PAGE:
Sunday while watching the Patriots get drubbed by the Steelers a friend of mine made a comment about how the Patriots could use Ricky Williams, ganja and all. My ten year old son was watching the game with us and so the inevitable questions ensued.
“What is ganja?” “Why did Ricky Williams have it?” “Is that why he isn’t playing football anymore?” (His oldest brother is a huge Miami fan)
This put me in an uncomfortable position, one I hadn’t expected to be in for a couple more years, but I decided since the can had been tipped, might as well spill the beans.
I explained that Ricky Williams had been in violation of the NFL Drug policies, and that he admitted the idea of hanging out in utopia was sitting in a tin shack on an island smoking pot. The questions kept zinging and I was feeling a bit overwhelmed. Who would have thought a ten year old could be so wise. He told me he knew what pot was, since he had just graduated D.A.R.E. in his school.
Then he dropped the bomb on me.
“So, daddy, if marijuana is illegal, and he admitted he likes to smoke it, how come they would let him play football? Shouldn’t he be in jail with the other criminals?”
I decided right then and there he was going to law school.
It wasn’t that I couldn’t answer the question. It was just that I couldn’t answer it satisfactorily.
Kids didn’t stop saying the darndest things when Art Linkletter died.
The real answer is one about realities, and I found that hard to swallow as well. Why is it that the guys who we are supposed to hold up as role models, the guys who are supposed to be our heroes, are not only breaking laws but getting away with it? Had Joe Fan walked up to a podium and announced he prefers the ganja to delivering for Brown, he’d have lost his job and quite possibly been jailed. In a country that spends billions jailing people who grow, smoke and distribute marijuana and other drugs, guys like Jamal Lewis, Ricky Williams, Onterrio Smith and others get a slap on the wrist, a vacation from work and lose a paycheck or two.
I couldn’t get myself to tell my son that professional athletes are different, that they are special. I refused to tell him that between his money and that of his team he’d get the best legal assistance money could buy, and that the rules would be bent so they could continue to score touchdowns, or dunk basketballs, or hit home runs.
That would have been paramount to saying our system doesn’t hold professional athletes responsible. I couldn’t tell my son that, now could I?
Tonight Al Michaels said in the broadcast booth that Ricky Williams lawyers were petitioning the NFL to regain active status immediately, and they felt confident their petition would be granted.
For my son, for our children, the message we are sending as a society is that the have’s can have whatever they want, and that the regular Joe gets the table scraps. The rules don’t apply equally in a democratic society.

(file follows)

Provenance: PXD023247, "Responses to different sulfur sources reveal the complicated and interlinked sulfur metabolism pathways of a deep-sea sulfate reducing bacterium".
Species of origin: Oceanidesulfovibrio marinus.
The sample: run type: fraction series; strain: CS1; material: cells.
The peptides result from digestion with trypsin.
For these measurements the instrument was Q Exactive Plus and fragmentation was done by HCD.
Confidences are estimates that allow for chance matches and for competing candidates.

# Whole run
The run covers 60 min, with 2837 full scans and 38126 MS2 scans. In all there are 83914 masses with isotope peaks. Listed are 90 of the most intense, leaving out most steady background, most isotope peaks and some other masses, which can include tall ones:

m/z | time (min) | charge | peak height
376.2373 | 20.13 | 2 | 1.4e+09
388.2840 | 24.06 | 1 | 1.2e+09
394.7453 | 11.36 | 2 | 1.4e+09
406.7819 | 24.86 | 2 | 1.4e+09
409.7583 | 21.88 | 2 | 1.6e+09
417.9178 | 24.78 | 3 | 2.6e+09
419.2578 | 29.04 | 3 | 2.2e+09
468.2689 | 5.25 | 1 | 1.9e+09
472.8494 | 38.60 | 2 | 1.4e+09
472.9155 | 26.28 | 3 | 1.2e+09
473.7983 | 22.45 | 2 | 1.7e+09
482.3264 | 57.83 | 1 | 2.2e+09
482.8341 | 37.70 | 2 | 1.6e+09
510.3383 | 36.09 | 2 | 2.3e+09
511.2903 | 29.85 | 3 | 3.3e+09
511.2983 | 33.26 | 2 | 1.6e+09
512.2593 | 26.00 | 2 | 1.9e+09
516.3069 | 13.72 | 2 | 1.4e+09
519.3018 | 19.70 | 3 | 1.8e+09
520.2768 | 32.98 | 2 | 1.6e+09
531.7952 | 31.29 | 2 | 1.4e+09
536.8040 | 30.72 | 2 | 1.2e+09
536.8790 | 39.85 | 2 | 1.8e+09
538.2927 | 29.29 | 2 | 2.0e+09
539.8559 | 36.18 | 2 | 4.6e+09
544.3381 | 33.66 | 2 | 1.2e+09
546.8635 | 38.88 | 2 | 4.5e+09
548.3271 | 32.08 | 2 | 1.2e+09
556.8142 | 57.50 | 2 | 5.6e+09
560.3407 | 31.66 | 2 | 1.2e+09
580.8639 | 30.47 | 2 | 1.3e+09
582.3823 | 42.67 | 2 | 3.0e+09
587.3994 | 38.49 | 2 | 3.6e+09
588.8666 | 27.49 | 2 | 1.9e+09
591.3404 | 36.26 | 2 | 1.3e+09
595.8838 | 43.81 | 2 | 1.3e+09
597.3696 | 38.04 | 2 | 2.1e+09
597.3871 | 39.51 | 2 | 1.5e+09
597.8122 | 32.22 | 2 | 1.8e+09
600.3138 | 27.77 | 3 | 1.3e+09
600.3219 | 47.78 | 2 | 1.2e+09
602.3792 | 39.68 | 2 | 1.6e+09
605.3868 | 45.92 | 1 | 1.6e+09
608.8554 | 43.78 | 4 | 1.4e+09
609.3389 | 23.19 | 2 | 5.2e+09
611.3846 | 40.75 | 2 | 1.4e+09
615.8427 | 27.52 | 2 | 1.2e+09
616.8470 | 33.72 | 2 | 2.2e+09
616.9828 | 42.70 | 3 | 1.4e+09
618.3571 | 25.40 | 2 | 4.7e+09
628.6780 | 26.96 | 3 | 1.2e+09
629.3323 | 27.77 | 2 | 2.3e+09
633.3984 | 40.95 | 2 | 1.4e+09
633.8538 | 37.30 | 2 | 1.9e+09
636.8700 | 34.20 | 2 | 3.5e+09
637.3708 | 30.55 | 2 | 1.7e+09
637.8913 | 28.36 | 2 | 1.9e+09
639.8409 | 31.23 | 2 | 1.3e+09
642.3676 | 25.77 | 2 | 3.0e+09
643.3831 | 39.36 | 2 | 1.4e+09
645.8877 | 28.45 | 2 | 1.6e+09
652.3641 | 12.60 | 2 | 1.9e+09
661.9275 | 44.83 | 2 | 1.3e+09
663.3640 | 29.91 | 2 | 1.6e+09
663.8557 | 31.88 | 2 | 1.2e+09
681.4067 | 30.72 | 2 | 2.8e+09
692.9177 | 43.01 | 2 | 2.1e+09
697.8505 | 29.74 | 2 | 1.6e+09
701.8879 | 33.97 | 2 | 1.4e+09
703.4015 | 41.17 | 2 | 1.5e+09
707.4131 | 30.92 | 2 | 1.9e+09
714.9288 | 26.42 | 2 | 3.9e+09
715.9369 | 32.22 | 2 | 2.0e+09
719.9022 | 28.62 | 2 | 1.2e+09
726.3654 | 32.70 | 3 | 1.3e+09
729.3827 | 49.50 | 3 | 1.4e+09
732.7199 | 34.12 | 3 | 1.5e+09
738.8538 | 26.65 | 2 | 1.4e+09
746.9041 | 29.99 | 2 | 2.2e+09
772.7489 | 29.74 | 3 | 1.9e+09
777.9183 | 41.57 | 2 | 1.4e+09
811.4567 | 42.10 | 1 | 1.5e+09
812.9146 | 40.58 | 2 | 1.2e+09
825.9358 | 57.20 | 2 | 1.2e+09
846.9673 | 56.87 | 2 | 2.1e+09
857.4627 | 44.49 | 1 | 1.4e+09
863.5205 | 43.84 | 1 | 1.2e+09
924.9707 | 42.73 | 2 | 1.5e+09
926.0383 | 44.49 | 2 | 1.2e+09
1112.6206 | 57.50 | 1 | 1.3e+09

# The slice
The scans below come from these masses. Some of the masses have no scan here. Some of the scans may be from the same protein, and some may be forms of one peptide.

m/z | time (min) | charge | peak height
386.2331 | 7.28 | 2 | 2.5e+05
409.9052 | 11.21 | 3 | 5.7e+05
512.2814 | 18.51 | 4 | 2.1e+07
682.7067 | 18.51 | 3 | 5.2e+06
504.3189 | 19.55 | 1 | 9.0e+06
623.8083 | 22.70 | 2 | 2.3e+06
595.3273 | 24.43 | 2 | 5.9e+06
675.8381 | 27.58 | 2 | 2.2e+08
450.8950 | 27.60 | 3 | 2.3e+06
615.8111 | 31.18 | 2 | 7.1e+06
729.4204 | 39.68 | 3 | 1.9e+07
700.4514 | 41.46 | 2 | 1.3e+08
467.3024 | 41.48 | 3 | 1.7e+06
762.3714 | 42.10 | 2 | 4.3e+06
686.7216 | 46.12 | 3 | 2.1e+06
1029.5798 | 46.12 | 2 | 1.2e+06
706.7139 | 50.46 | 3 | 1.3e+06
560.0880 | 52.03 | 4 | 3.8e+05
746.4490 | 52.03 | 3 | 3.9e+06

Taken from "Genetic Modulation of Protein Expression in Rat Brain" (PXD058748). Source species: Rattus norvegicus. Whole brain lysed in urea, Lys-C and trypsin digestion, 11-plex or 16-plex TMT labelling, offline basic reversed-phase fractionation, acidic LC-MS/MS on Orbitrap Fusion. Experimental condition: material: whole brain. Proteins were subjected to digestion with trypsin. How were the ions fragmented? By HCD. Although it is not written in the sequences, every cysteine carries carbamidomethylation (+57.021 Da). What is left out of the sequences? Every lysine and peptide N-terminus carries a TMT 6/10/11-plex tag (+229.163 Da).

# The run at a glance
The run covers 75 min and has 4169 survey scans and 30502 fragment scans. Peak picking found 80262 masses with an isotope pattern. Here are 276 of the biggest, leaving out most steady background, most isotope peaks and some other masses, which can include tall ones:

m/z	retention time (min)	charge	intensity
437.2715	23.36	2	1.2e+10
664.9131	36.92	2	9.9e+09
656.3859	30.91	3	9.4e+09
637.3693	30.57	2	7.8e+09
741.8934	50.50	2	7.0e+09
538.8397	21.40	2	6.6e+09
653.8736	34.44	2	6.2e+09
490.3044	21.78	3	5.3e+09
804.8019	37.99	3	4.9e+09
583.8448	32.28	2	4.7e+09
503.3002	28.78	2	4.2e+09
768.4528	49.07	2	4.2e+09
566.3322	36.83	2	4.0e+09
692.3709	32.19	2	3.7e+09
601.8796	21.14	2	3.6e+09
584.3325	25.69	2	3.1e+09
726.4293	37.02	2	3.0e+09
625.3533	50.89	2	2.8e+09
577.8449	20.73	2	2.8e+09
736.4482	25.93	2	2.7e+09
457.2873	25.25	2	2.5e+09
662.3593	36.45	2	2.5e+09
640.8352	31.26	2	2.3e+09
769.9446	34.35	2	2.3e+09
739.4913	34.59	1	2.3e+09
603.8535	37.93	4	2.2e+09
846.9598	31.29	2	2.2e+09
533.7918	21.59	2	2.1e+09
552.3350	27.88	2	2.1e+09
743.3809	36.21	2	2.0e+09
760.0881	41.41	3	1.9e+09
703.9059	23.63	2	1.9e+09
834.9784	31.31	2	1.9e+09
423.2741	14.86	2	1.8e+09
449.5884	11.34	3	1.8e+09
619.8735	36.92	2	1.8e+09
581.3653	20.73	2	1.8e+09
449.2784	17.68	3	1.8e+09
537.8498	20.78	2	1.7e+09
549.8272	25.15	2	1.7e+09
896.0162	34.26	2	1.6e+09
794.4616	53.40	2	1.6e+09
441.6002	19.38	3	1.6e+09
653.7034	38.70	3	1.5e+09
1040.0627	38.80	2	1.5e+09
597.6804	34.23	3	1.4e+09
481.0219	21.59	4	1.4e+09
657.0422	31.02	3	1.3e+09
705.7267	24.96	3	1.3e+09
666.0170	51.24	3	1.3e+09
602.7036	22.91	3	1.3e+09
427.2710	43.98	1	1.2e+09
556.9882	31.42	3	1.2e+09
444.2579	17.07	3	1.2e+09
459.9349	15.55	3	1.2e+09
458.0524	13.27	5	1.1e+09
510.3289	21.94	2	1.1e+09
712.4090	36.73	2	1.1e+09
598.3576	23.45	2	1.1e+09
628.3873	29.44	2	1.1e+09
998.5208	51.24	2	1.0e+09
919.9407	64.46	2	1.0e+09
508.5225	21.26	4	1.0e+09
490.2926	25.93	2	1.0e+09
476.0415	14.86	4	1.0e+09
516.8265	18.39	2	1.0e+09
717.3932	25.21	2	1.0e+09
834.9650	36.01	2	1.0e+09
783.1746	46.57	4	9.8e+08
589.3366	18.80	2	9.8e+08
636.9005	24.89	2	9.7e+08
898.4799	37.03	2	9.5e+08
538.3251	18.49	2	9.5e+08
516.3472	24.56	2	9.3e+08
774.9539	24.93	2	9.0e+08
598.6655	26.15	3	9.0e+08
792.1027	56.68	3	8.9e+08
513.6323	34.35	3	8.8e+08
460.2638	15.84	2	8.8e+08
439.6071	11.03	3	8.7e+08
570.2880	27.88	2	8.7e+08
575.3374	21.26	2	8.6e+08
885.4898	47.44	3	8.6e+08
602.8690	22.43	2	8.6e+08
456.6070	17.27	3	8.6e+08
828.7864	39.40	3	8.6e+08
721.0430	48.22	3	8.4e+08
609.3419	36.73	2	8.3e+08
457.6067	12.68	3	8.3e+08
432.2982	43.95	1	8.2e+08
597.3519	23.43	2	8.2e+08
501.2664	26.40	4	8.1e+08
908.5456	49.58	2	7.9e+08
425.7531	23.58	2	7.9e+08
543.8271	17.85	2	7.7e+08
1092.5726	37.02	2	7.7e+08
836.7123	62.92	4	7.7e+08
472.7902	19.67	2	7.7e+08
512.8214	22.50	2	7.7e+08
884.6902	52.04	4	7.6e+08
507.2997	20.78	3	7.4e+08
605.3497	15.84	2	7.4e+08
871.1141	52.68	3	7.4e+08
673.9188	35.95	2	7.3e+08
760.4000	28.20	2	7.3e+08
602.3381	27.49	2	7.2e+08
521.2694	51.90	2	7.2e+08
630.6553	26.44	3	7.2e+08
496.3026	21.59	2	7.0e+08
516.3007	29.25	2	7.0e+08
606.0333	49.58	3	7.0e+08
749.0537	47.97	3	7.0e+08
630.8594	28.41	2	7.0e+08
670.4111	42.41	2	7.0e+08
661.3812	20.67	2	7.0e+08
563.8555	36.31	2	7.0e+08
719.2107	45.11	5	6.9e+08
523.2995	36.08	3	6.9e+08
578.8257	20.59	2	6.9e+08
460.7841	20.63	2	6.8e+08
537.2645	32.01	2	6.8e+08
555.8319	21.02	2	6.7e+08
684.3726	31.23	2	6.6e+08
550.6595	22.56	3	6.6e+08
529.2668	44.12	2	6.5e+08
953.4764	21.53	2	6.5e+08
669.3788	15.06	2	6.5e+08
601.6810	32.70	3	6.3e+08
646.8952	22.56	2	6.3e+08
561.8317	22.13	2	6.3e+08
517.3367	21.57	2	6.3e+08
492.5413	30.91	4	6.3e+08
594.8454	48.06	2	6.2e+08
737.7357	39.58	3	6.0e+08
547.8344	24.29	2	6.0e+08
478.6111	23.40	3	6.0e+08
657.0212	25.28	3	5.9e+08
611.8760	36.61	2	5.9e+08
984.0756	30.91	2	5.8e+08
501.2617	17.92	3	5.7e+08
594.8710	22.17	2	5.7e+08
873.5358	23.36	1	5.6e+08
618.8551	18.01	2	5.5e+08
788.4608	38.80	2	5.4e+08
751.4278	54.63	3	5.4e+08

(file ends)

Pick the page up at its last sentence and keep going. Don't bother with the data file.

Professional athletes don’t have to be, won’t be, held accountable for their actions.
The more I thought about it the more it gnawed at me. Today, I asked the Shark Tank to list players who had been busted for smoking pot or some other drug violation. Props to Sport.nut for the link to www.cracksmoker.com, which describes itself as “The most trusted source for sports crime journalism.” I don’t know how trusted they are, but the links, and there are a lot of them, look to be taken directly from news reports. They aren’t all about drug issues, but more a cornucopia of athletes in the news for a variety of issues.
It’s obvious from the excerpts on the site that athletes are equally targets for gold diggers and publicity hounds. However the sheer number of names and stories CrackSmoker lists are enough to make us realize just how pervasive a problem it is.
I won’t go into a long dissertation on this issue, at least not for now. We are all guilty to one extent or another for the way athletes, and celebrities in general, are treated when they cross the line. As I examine the passion for football that burns inside me, as it does in most fans, I can’t help but wonder at the same time what message this kind of preferential treatment sends to my children. Like many parents, I strive to strike a balance between protecting my children from the ills of the world while not completely sheltering them from a world that they will eventually have to face without me.
Maybe I’m blowing this out of proportion? One look at my son’s face, with a question on his mind and an innocence not yet tarnished by reality, and I refuse to believe that.
But then I’ve been told I’m stubborn like a rock.
I’d like your opinion Sharks. Do you care? Is it more important for Onterrio Smith to be in the lineup so you can get those 18 points you need for a fantasy win, or is it more important for them to learn the same lessons we try to teach our children? Whatever your opinion, write to me at email@example.com. I won’t mention your name if you don’t want me to…I’d rather have your honest, no-holds barred reactions.